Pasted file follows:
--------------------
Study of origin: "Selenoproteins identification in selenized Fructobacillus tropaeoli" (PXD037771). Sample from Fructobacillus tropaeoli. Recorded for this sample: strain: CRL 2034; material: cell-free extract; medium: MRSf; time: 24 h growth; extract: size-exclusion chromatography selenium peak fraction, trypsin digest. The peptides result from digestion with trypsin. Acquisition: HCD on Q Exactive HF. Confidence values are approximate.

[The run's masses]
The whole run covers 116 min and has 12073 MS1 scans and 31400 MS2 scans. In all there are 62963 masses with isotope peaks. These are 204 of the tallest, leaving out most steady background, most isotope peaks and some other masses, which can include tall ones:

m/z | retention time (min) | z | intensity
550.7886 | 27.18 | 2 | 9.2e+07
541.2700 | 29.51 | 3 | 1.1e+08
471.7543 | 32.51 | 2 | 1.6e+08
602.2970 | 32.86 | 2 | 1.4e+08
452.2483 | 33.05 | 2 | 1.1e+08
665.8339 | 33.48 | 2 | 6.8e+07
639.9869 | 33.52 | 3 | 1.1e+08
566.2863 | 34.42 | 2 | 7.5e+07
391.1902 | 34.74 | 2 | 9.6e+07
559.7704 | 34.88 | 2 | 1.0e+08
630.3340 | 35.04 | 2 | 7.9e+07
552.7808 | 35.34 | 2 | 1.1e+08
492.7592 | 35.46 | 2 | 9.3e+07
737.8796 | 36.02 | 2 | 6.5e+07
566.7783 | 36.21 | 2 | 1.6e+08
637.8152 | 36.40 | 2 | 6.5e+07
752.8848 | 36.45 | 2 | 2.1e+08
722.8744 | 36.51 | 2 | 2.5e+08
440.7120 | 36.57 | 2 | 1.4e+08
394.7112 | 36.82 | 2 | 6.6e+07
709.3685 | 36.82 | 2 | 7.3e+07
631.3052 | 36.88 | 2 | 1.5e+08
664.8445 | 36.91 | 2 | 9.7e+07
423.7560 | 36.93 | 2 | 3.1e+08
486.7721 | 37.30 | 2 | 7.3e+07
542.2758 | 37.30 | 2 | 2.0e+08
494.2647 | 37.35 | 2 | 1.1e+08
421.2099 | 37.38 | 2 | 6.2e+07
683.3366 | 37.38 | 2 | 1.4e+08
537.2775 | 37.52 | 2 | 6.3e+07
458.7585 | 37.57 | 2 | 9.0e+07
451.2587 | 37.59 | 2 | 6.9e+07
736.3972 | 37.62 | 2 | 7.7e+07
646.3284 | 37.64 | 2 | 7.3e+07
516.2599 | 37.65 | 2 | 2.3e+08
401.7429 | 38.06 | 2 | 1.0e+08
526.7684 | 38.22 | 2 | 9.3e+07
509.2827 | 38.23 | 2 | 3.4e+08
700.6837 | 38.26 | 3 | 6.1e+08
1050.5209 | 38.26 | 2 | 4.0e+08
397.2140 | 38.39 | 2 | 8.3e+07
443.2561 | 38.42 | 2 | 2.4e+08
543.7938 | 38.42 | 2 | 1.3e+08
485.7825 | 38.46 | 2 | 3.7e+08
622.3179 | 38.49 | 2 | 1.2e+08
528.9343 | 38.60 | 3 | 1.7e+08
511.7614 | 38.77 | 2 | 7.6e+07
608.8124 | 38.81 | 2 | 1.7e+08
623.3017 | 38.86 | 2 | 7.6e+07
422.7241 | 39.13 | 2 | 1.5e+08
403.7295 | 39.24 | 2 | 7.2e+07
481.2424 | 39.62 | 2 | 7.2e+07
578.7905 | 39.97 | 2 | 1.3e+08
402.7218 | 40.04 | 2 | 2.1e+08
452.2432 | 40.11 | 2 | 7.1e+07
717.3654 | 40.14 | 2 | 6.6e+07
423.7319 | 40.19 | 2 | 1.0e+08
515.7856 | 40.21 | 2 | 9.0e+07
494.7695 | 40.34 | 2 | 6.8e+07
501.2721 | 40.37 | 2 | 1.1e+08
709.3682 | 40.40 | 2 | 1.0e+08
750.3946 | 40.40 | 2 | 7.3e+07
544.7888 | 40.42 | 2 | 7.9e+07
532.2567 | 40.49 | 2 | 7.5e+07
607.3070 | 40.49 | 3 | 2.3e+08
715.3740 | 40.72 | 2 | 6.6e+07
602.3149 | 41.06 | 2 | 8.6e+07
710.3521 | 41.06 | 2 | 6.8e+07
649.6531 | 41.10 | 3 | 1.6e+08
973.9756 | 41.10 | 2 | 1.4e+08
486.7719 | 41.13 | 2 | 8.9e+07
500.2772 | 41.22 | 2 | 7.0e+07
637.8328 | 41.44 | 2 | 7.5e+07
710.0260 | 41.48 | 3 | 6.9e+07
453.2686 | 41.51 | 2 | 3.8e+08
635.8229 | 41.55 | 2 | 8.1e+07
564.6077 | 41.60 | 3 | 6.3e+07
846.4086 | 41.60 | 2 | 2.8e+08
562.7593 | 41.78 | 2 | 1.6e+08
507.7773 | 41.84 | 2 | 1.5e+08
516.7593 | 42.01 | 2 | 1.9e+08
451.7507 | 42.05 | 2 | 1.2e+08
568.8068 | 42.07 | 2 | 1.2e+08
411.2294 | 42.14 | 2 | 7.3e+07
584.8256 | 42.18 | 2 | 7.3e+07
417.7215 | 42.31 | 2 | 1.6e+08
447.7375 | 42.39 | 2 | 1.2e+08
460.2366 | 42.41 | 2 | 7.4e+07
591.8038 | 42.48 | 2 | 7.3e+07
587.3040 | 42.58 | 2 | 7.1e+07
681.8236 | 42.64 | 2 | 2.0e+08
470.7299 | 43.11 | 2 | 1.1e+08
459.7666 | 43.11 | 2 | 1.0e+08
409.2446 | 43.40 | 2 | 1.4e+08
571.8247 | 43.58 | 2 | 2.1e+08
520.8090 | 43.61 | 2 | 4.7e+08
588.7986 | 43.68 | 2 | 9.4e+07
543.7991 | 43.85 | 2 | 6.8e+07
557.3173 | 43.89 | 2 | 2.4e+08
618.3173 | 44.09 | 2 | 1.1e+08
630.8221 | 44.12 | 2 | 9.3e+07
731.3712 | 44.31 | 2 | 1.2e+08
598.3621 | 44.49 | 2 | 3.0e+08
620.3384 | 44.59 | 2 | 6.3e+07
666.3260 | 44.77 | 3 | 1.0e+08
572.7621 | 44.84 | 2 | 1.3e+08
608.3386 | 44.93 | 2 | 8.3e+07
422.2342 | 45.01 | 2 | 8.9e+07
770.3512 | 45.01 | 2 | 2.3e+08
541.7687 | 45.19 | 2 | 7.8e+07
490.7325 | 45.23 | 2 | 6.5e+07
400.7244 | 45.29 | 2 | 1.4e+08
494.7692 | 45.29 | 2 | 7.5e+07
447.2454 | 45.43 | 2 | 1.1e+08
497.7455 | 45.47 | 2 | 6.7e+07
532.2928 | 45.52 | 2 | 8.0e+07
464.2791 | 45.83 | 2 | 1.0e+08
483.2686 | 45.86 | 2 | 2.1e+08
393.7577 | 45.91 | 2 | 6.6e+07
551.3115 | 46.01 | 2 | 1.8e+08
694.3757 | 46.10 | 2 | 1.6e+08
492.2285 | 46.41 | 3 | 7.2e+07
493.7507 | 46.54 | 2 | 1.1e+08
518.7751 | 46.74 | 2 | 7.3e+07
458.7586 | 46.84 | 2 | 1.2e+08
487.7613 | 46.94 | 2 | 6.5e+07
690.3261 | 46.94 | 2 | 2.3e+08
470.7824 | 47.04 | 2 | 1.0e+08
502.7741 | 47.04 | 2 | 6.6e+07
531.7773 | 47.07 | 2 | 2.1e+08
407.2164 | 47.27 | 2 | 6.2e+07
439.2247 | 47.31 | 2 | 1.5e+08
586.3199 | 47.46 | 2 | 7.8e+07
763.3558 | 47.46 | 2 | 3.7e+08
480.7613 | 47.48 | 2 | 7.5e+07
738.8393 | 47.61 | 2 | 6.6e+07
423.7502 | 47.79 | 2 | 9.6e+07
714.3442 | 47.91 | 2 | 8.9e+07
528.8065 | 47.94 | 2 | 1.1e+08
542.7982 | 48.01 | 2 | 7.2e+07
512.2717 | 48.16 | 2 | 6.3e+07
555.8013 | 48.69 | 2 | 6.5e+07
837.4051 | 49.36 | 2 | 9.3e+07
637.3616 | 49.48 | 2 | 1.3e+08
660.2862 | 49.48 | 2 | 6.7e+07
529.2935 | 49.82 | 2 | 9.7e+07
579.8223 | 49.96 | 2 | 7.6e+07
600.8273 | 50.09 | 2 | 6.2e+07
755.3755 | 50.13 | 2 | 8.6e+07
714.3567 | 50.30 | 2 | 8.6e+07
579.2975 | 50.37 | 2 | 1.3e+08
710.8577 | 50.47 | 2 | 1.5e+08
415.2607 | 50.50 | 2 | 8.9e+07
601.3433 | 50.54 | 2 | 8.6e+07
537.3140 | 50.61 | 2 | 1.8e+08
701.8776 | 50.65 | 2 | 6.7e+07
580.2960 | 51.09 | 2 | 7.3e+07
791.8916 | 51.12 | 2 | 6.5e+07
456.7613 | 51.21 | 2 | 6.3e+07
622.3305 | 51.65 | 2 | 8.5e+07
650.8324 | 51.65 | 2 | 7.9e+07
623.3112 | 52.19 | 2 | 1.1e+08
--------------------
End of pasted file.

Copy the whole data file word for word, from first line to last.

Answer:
Study of origin: "Selenoproteins identification in selenized Fructobacillus tropaeoli" (PXD037771). Sample from Fructobacillus tropaeoli. Recorded for this sample: strain: CRL 2034; material: cell-free extract; medium: MRSf; time: 24 h growth; extract: size-exclusion chromatography selenium peak fraction, trypsin digest. The peptides result from digestion with trypsin. Acquisition: HCD on Q Exactive HF. Confidence values are approximate.

[The run's masses]
The whole run covers 116 min and has 12073 MS1 scans and 31400 MS2 scans. In all there are 62963 masses with isotope peaks. These are 204 of the tallest, leaving out most steady background, most isotope peaks and some other masses, which can include tall ones:

m/z | retention time (min) | z | intensity
550.7886 | 27.18 | 2 | 9.2e+07
541.2700 | 29.51 | 3 | 1.1e+08
471.7543 | 32.51 | 2 | 1.6e+08
602.2970 | 32.86 | 2 | 1.4e+08
452.2483 | 33.05 | 2 | 1.1e+08
665.8339 | 33.48 | 2 | 6.8e+07
639.9869 | 33.52 | 3 | 1.1e+08
566.2863 | 34.42 | 2 | 7.5e+07
391.1902 | 34.74 | 2 | 9.6e+07
559.7704 | 34.88 | 2 | 1.0e+08
630.3340 | 35.04 | 2 | 7.9e+07
552.7808 | 35.34 | 2 | 1.1e+08
492.7592 | 35.46 | 2 | 9.3e+07
737.8796 | 36.02 | 2 | 6.5e+07
566.7783 | 36.21 | 2 | 1.6e+08
637.8152 | 36.40 | 2 | 6.5e+07
752.8848 | 36.45 | 2 | 2.1e+08
722.8744 | 36.51 | 2 | 2.5e+08
440.7120 | 36.57 | 2 | 1.4e+08
394.7112 | 36.82 | 2 | 6.6e+07
709.3685 | 36.82 | 2 | 7.3e+07
631.3052 | 36.88 | 2 | 1.5e+08
664.8445 | 36.91 | 2 | 9.7e+07
423.7560 | 36.93 | 2 | 3.1e+08
486.7721 | 37.30 | 2 | 7.3e+07
542.2758 | 37.30 | 2 | 2.0e+08
494.2647 | 37.35 | 2 | 1.1e+08
421.2099 | 37.38 | 2 | 6.2e+07
683.3366 | 37.38 | 2 | 1.4e+08
537.2775 | 37.52 | 2 | 6.3e+07
458.7585 | 37.57 | 2 | 9.0e+07
451.2587 | 37.59 | 2 | 6.9e+07
736.3972 | 37.62 | 2 | 7.7e+07
646.3284 | 37.64 | 2 | 7.3e+07
516.2599 | 37.65 | 2 | 2.3e+08
401.7429 | 38.06 | 2 | 1.0e+08
526.7684 | 38.22 | 2 | 9.3e+07
509.2827 | 38.23 | 2 | 3.4e+08
700.6837 | 38.26 | 3 | 6.1e+08
1050.5209 | 38.26 | 2 | 4.0e+08
397.2140 | 38.39 | 2 | 8.3e+07
443.2561 | 38.42 | 2 | 2.4e+08
543.7938 | 38.42 | 2 | 1.3e+08
485.7825 | 38.46 | 2 | 3.7e+08
622.3179 | 38.49 | 2 | 1.2e+08
528.9343 | 38.60 | 3 | 1.7e+08
511.7614 | 38.77 | 2 | 7.6e+07
608.8124 | 38.81 | 2 | 1.7e+08
623.3017 | 38.86 | 2 | 7.6e+07
422.7241 | 39.13 | 2 | 1.5e+08
403.7295 | 39.24 | 2 | 7.2e+07
481.2424 | 39.62 | 2 | 7.2e+07
578.7905 | 39.97 | 2 | 1.3e+08
402.7218 | 40.04 | 2 | 2.1e+08
452.2432 | 40.11 | 2 | 7.1e+07
717.3654 | 40.14 | 2 | 6.6e+07
423.7319 | 40.19 | 2 | 1.0e+08
515.7856 | 40.21 | 2 | 9.0e+07
494.7695 | 40.34 | 2 | 6.8e+07
501.2721 | 40.37 | 2 | 1.1e+08
709.3682 | 40.40 | 2 | 1.0e+08
750.3946 | 40.40 | 2 | 7.3e+07
544.7888 | 40.42 | 2 | 7.9e+07
532.2567 | 40.49 | 2 | 7.5e+07
607.3070 | 40.49 | 3 | 2.3e+08
715.3740 | 40.72 | 2 | 6.6e+07
602.3149 | 41.06 | 2 | 8.6e+07
710.3521 | 41.06 | 2 | 6.8e+07
649.6531 | 41.10 | 3 | 1.6e+08
973.9756 | 41.10 | 2 | 1.4e+08
486.7719 | 41.13 | 2 | 8.9e+07
500.2772 | 41.22 | 2 | 7.0e+07
637.8328 | 41.44 | 2 | 7.5e+07
710.0260 | 41.48 | 3 | 6.9e+07
453.2686 | 41.51 | 2 | 3.8e+08
635.8229 | 41.55 | 2 | 8.1e+07
564.6077 | 41.60 | 3 | 6.3e+07
846.4086 | 41.60 | 2 | 2.8e+08
562.7593 | 41.78 | 2 | 1.6e+08
507.7773 | 41.84 | 2 | 1.5e+08
516.7593 | 42.01 | 2 | 1.9e+08
451.7507 | 42.05 | 2 | 1.2e+08
568.8068 | 42.07 | 2 | 1.2e+08
411.2294 | 42.14 | 2 | 7.3e+07
584.8256 | 42.18 | 2 | 7.3e+07
417.7215 | 42.31 | 2 | 1.6e+08
447.7375 | 42.39 | 2 | 1.2e+08
460.2366 | 42.41 | 2 | 7.4e+07
591.8038 | 42.48 | 2 | 7.3e+07
587.3040 | 42.58 | 2 | 7.1e+07
681.8236 | 42.64 | 2 | 2.0e+08
470.7299 | 43.11 | 2 | 1.1e+08
459.7666 | 43.11 | 2 | 1.0e+08
409.2446 | 43.40 | 2 | 1.4e+08
571.8247 | 43.58 | 2 | 2.1e+08
520.8090 | 43.61 | 2 | 4.7e+08
588.7986 | 43.68 | 2 | 9.4e+07
543.7991 | 43.85 | 2 | 6.8e+07
557.3173 | 43.89 | 2 | 2.4e+08
618.3173 | 44.09 | 2 | 1.1e+08
630.8221 | 44.12 | 2 | 9.3e+07
731.3712 | 44.31 | 2 | 1.2e+08
598.3621 | 44.49 | 2 | 3.0e+08
620.3384 | 44.59 | 2 | 6.3e+07
666.3260 | 44.77 | 3 | 1.0e+08
572.7621 | 44.84 | 2 | 1.3e+08
608.3386 | 44.93 | 2 | 8.3e+07
422.2342 | 45.01 | 2 | 8.9e+07
770.3512 | 45.01 | 2 | 2.3e+08
541.7687 | 45.19 | 2 | 7.8e+07
490.7325 | 45.23 | 2 | 6.5e+07
400.7244 | 45.29 | 2 | 1.4e+08
494.7692 | 45.29 | 2 | 7.5e+07
447.2454 | 45.43 | 2 | 1.1e+08
497.7455 | 45.47 | 2 | 6.7e+07
532.2928 | 45.52 | 2 | 8.0e+07
464.2791 | 45.83 | 2 | 1.0e+08
483.2686 | 45.86 | 2 | 2.1e+08
393.7577 | 45.91 | 2 | 6.6e+07
551.3115 | 46.01 | 2 | 1.8e+08
694.3757 | 46.10 | 2 | 1.6e+08
492.2285 | 46.41 | 3 | 7.2e+07
493.7507 | 46.54 | 2 | 1.1e+08
518.7751 | 46.74 | 2 | 7.3e+07
458.7586 | 46.84 | 2 | 1.2e+08
487.7613 | 46.94 | 2 | 6.5e+07
690.3261 | 46.94 | 2 | 2.3e+08
470.7824 | 47.04 | 2 | 1.0e+08
502.7741 | 47.04 | 2 | 6.6e+07
531.7773 | 47.07 | 2 | 2.1e+08
407.2164 | 47.27 | 2 | 6.2e+07
439.2247 | 47.31 | 2 | 1.5e+08
586.3199 | 47.46 | 2 | 7.8e+07
763.3558 | 47.46 | 2 | 3.7e+08
480.7613 | 47.48 | 2 | 7.5e+07
738.8393 | 47.61 | 2 | 6.6e+07
423.7502 | 47.79 | 2 | 9.6e+07
714.3442 | 47.91 | 2 | 8.9e+07
528.8065 | 47.94 | 2 | 1.1e+08
542.7982 | 48.01 | 2 | 7.2e+07
512.2717 | 48.16 | 2 | 6.3e+07
555.8013 | 48.69 | 2 | 6.5e+07
837.4051 | 49.36 | 2 | 9.3e+07
637.3616 | 49.48 | 2 | 1.3e+08
660.2862 | 49.48 | 2 | 6.7e+07
529.2935 | 49.82 | 2 | 9.7e+07
579.8223 | 49.96 | 2 | 7.6e+07
600.8273 | 50.09 | 2 | 6.2e+07
755.3755 | 50.13 | 2 | 8.6e+07
714.3567 | 50.30 | 2 | 8.6e+07
579.2975 | 50.37 | 2 | 1.3e+08
710.8577 | 50.47 | 2 | 1.5e+08
415.2607 | 50.50 | 2 | 8.9e+07
601.3433 | 50.54 | 2 | 8.6e+07
537.3140 | 50.61 | 2 | 1.8e+08
701.8776 | 50.65 | 2 | 6.7e+07
580.2960 | 51.09 | 2 | 7.3e+07
791.8916 | 51.12 | 2 | 6.5e+07
456.7613 | 51.21 | 2 | 6.3e+07
622.3305 | 51.65 | 2 | 8.5e+07
650.8324 | 51.65 | 2 | 7.9e+07
623.3112 | 52.19 | 2 | 1.1e+08